After becoming a legal resident, R. Berke was more relaxed, and he finally agreed to write a letter to his wife in his own handwriting to inform her that he was living among Lubavitchers and was doing well. He refrained from writing his location since he was afraid that the authorities in Lvov were still looking for him. He also refused to send the letter through the post office because he was afraid that the KGB would read it. He insisted on finding someone who would deliver it personally.

My brother Berel lived in Stalinabad (now known as Dushanbe) after he married, and at just this time (around 1955) he was sent by his work to attend a conference in Moscow. On his way there he passed through Samarkand. Eli Mishulovin considered it vital that one of us give R. Berke’s wife the letter and personal regards from him, and so he arranged with my brother to meet him at the train station in Samarkand.

When they met, Eli gave Berel two missions: to travel to Riga and raise money to assist R. Berke in settling down in Samarkand, and to travel to Lvov and give R. Berke’s wife the letter and regards. Eli handed him the letter in an open envelope and said that R. Berke told him that if Berel wanted, he could read the letter.

Berel did not dare to read the letter but one line, written in Russian, could be seen through the envelope that sent shivers up his spine. R. Berke had written, “You surely remember that when we met and decided to marry, we said that wherever we lived and wherever we will be, we would never forget one another.”

Today too, as I write these lines, I am amazed by the circumstances of those years. A young couple met and decided to marry and what did they talk about? Not about buying a house, not about furniture, but asking one another to keep their commitment alive whenever and wherever they would end up.

Berel first went to Riga where he met Chabad Chassidim such as R. Yisrael Pevzner, R. Mulle Pruss, R. Notke Berkahan, and another Lubavitcher by the name of Shlomo (my brother does not remember his last name), who welcomed him warmly and gave him generous donations. From there he continued on to Lvov.

He did not want to go directly to Feigel’s house for fear that the house might be under surveillance, so the meeting took place in my uncle Dovid PevzneR.s house. Feigel met him there with her daughter Freida. Feigel’s joy was immense when she heard that Berel had a letter from her husband. She took the letter and as soon as she saw her husband’s handwriting, she wept tears of joy. She read it through, tears streaming down her cheeks.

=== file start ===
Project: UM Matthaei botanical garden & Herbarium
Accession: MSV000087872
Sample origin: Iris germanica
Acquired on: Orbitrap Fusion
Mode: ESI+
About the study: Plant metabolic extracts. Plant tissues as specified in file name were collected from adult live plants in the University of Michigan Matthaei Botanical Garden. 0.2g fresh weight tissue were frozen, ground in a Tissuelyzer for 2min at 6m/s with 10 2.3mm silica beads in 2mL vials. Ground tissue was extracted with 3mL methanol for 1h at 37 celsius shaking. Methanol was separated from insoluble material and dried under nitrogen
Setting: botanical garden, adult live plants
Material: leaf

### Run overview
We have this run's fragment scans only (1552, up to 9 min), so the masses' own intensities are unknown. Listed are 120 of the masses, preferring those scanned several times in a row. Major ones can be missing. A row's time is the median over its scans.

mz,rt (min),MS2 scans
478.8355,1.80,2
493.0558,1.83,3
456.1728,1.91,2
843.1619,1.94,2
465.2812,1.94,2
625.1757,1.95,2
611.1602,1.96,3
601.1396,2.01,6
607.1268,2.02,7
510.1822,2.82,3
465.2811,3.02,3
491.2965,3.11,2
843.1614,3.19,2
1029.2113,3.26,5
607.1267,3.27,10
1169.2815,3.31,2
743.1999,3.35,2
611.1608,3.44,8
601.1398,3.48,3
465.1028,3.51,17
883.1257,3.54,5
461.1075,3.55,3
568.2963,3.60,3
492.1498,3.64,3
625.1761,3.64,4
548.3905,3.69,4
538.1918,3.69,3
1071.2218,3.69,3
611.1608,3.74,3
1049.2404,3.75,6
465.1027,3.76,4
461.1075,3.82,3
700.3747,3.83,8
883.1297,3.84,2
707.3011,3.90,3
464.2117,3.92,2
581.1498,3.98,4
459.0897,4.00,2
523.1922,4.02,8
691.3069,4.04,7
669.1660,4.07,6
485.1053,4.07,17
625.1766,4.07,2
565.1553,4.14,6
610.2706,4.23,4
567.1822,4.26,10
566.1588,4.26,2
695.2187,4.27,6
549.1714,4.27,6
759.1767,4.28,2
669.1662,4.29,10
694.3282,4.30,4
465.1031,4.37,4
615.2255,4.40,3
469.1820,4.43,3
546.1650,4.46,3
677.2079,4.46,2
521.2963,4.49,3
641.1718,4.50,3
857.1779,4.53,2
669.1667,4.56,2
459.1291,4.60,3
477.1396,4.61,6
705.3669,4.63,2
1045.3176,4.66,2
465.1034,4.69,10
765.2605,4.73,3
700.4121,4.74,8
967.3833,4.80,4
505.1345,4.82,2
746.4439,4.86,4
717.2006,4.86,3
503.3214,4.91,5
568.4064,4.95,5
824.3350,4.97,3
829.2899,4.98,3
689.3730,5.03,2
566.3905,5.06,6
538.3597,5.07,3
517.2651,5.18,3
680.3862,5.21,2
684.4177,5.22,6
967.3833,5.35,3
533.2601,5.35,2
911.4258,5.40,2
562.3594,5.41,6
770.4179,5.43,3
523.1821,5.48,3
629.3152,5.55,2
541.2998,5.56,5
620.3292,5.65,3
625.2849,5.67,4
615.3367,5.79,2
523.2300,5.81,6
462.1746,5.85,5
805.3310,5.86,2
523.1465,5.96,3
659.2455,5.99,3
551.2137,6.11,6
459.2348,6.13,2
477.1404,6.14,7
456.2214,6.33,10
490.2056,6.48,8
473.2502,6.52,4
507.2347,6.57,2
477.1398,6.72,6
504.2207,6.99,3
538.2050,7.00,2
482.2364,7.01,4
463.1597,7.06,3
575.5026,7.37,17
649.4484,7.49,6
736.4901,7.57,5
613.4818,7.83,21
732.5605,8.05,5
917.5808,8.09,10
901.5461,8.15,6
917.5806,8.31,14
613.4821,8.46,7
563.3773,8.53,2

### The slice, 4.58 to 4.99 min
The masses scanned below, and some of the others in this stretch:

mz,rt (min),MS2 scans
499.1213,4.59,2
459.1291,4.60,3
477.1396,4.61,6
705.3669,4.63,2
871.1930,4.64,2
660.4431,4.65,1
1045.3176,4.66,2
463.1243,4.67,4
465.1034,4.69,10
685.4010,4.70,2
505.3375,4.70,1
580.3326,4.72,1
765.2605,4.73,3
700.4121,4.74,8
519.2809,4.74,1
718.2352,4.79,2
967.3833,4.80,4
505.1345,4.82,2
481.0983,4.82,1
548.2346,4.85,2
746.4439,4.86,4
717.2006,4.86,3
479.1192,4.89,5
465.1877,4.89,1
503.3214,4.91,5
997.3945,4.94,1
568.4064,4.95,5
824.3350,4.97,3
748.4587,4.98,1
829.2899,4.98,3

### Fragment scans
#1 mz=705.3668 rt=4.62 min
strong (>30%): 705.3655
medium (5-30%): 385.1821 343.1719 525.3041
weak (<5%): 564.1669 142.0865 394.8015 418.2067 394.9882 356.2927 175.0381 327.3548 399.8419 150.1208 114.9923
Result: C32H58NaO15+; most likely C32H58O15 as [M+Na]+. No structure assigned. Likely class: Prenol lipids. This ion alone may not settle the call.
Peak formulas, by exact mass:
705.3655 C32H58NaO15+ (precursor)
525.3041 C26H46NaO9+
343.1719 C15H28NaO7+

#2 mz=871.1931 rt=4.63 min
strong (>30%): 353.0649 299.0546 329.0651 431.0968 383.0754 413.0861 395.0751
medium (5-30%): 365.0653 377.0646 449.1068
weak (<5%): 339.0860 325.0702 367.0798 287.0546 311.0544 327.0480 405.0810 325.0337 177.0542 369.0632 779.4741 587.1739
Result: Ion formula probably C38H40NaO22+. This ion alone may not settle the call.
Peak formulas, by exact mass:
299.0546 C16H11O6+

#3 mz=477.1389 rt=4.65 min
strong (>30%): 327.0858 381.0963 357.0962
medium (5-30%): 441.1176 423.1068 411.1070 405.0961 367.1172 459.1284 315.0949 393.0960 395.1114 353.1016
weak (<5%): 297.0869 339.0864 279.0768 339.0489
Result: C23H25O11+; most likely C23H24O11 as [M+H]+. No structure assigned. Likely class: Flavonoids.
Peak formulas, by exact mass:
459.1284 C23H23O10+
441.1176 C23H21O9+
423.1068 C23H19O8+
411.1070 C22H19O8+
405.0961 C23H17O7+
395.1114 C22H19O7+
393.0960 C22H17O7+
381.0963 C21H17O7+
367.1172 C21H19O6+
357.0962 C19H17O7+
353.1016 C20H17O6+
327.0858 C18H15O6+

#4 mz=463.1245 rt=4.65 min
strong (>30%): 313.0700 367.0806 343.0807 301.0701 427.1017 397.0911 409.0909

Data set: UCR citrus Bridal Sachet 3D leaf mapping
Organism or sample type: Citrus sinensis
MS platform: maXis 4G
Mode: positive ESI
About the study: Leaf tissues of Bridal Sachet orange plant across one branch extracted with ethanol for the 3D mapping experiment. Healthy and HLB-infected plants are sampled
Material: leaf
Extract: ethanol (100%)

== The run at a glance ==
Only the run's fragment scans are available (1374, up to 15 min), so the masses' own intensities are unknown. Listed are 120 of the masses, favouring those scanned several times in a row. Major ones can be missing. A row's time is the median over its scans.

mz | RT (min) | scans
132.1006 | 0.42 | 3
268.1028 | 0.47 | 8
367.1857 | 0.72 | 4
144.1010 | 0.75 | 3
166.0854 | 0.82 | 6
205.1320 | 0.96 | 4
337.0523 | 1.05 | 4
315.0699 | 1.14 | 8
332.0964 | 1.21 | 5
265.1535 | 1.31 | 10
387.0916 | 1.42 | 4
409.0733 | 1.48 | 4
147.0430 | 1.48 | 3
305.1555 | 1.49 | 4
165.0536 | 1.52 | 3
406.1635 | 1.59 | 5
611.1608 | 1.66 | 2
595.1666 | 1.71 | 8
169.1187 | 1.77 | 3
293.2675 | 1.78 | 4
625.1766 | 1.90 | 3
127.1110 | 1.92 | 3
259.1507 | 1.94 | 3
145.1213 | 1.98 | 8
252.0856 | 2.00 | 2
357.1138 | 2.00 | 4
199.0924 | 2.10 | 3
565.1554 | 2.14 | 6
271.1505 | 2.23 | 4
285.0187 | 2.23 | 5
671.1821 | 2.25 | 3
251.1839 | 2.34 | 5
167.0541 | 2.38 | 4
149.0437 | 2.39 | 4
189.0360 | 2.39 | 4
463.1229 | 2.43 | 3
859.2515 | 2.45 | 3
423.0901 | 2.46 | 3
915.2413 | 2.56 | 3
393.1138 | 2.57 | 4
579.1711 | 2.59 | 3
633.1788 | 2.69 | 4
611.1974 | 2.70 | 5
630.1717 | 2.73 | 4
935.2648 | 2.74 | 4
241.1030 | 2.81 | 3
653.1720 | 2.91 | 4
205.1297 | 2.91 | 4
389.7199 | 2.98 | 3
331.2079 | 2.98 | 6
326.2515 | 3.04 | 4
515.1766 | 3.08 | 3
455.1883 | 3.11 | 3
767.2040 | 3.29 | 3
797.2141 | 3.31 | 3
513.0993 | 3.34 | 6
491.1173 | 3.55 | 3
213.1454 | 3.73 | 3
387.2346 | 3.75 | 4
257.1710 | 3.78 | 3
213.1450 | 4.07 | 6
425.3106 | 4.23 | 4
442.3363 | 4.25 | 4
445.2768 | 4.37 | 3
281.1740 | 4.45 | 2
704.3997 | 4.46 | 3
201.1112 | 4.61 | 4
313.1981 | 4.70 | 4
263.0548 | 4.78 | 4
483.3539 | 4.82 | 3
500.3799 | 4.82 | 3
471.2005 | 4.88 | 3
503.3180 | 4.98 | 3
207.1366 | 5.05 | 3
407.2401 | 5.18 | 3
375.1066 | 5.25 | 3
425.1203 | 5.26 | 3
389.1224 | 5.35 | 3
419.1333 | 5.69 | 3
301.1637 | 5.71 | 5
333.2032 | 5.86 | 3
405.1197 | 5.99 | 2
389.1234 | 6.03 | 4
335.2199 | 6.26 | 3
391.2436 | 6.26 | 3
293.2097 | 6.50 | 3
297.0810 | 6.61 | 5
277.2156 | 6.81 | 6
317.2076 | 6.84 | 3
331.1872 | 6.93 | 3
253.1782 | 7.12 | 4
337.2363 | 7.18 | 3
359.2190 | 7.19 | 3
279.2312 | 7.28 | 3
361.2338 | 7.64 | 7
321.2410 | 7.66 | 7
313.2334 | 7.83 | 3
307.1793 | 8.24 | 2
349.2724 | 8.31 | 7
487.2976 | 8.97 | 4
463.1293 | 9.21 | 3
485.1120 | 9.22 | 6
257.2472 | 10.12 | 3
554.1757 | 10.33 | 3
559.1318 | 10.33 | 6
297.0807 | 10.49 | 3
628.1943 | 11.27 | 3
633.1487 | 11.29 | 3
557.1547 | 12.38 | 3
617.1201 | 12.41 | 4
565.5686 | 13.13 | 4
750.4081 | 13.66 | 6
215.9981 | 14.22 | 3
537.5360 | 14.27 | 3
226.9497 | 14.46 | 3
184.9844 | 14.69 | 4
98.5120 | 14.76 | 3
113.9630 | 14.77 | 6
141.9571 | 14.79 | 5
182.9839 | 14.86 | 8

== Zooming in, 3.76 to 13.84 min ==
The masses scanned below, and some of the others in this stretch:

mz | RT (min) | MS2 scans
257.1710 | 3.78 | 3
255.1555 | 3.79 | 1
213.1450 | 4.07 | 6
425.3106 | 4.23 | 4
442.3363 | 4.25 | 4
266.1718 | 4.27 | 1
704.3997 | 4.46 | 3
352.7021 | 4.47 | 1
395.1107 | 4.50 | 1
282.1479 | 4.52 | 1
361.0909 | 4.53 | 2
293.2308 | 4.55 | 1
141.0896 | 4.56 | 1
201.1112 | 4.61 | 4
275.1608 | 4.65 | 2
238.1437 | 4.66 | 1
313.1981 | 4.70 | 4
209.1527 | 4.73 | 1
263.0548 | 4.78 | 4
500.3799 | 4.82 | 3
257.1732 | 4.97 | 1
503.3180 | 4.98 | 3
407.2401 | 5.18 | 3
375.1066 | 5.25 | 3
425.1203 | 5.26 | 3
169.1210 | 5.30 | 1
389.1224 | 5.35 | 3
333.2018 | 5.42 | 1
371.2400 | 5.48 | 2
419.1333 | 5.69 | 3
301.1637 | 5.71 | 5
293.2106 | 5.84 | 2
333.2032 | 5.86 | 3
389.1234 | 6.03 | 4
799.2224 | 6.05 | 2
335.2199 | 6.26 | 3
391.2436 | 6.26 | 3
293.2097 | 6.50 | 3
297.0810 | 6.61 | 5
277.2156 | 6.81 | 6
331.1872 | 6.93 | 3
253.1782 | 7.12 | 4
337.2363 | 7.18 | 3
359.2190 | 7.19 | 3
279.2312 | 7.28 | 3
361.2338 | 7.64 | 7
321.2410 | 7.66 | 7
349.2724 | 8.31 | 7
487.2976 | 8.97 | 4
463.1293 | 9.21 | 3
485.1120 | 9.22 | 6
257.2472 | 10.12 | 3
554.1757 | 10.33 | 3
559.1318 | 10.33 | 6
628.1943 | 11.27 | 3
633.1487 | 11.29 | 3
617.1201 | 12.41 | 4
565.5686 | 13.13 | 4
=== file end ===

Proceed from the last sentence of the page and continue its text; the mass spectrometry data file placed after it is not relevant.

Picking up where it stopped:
Despite her strong desire to know more information about her husband, she did not ask my brother who he was or where he came from. She knew that you could not ask these questions in Russia. The only question she asked was, “Did you personally see my husband?”

When Berel said that he had seen R. Berke, she could not believe her ears and she asked him again and again, with several variations, to make sure that Berel had indeed seen her husband. My brother told her that not only had he seen R. Berke but that he had even shared a room with him for two years. He said that R. Berke asked him to send his regards and to tell her that he was healthy and living among Lubavitchers and that he was strong in his belief that they would unite again soon.

Feigel’s joy was boundless. My brother felt that his trip to Lvov was well worth it.

Another year passed before R. Berke dared to tell his wife where he was. He rented an apartment and asked her to come to Samarkand with their daughter. A group of us went to the train station to meet the two of them and to bring them to R. Berke’s new home. I cannot possibly describe how excited R. Berke was to meet his wife, whom he had not seen for ten years, and his ten-year-old daughter who had been barely three months old the last time he had seen her.

The entire Lubavitch community in Samarkand welcomed R. Berke’s wife with great honor. We knew how much this woman had endured over the years when she was left alone, with no news of her husband. In addition, she was a distinguished woman, very refined and with tremendous piety.

After arriving in Samarkand, Feigel related that a year earlier, in 1957, she convinced her parents to submit a request to join her young sons so that they should not remain alone outside of Russia. Their request was indeed accepted, and they traveled to Eretz Yisrael.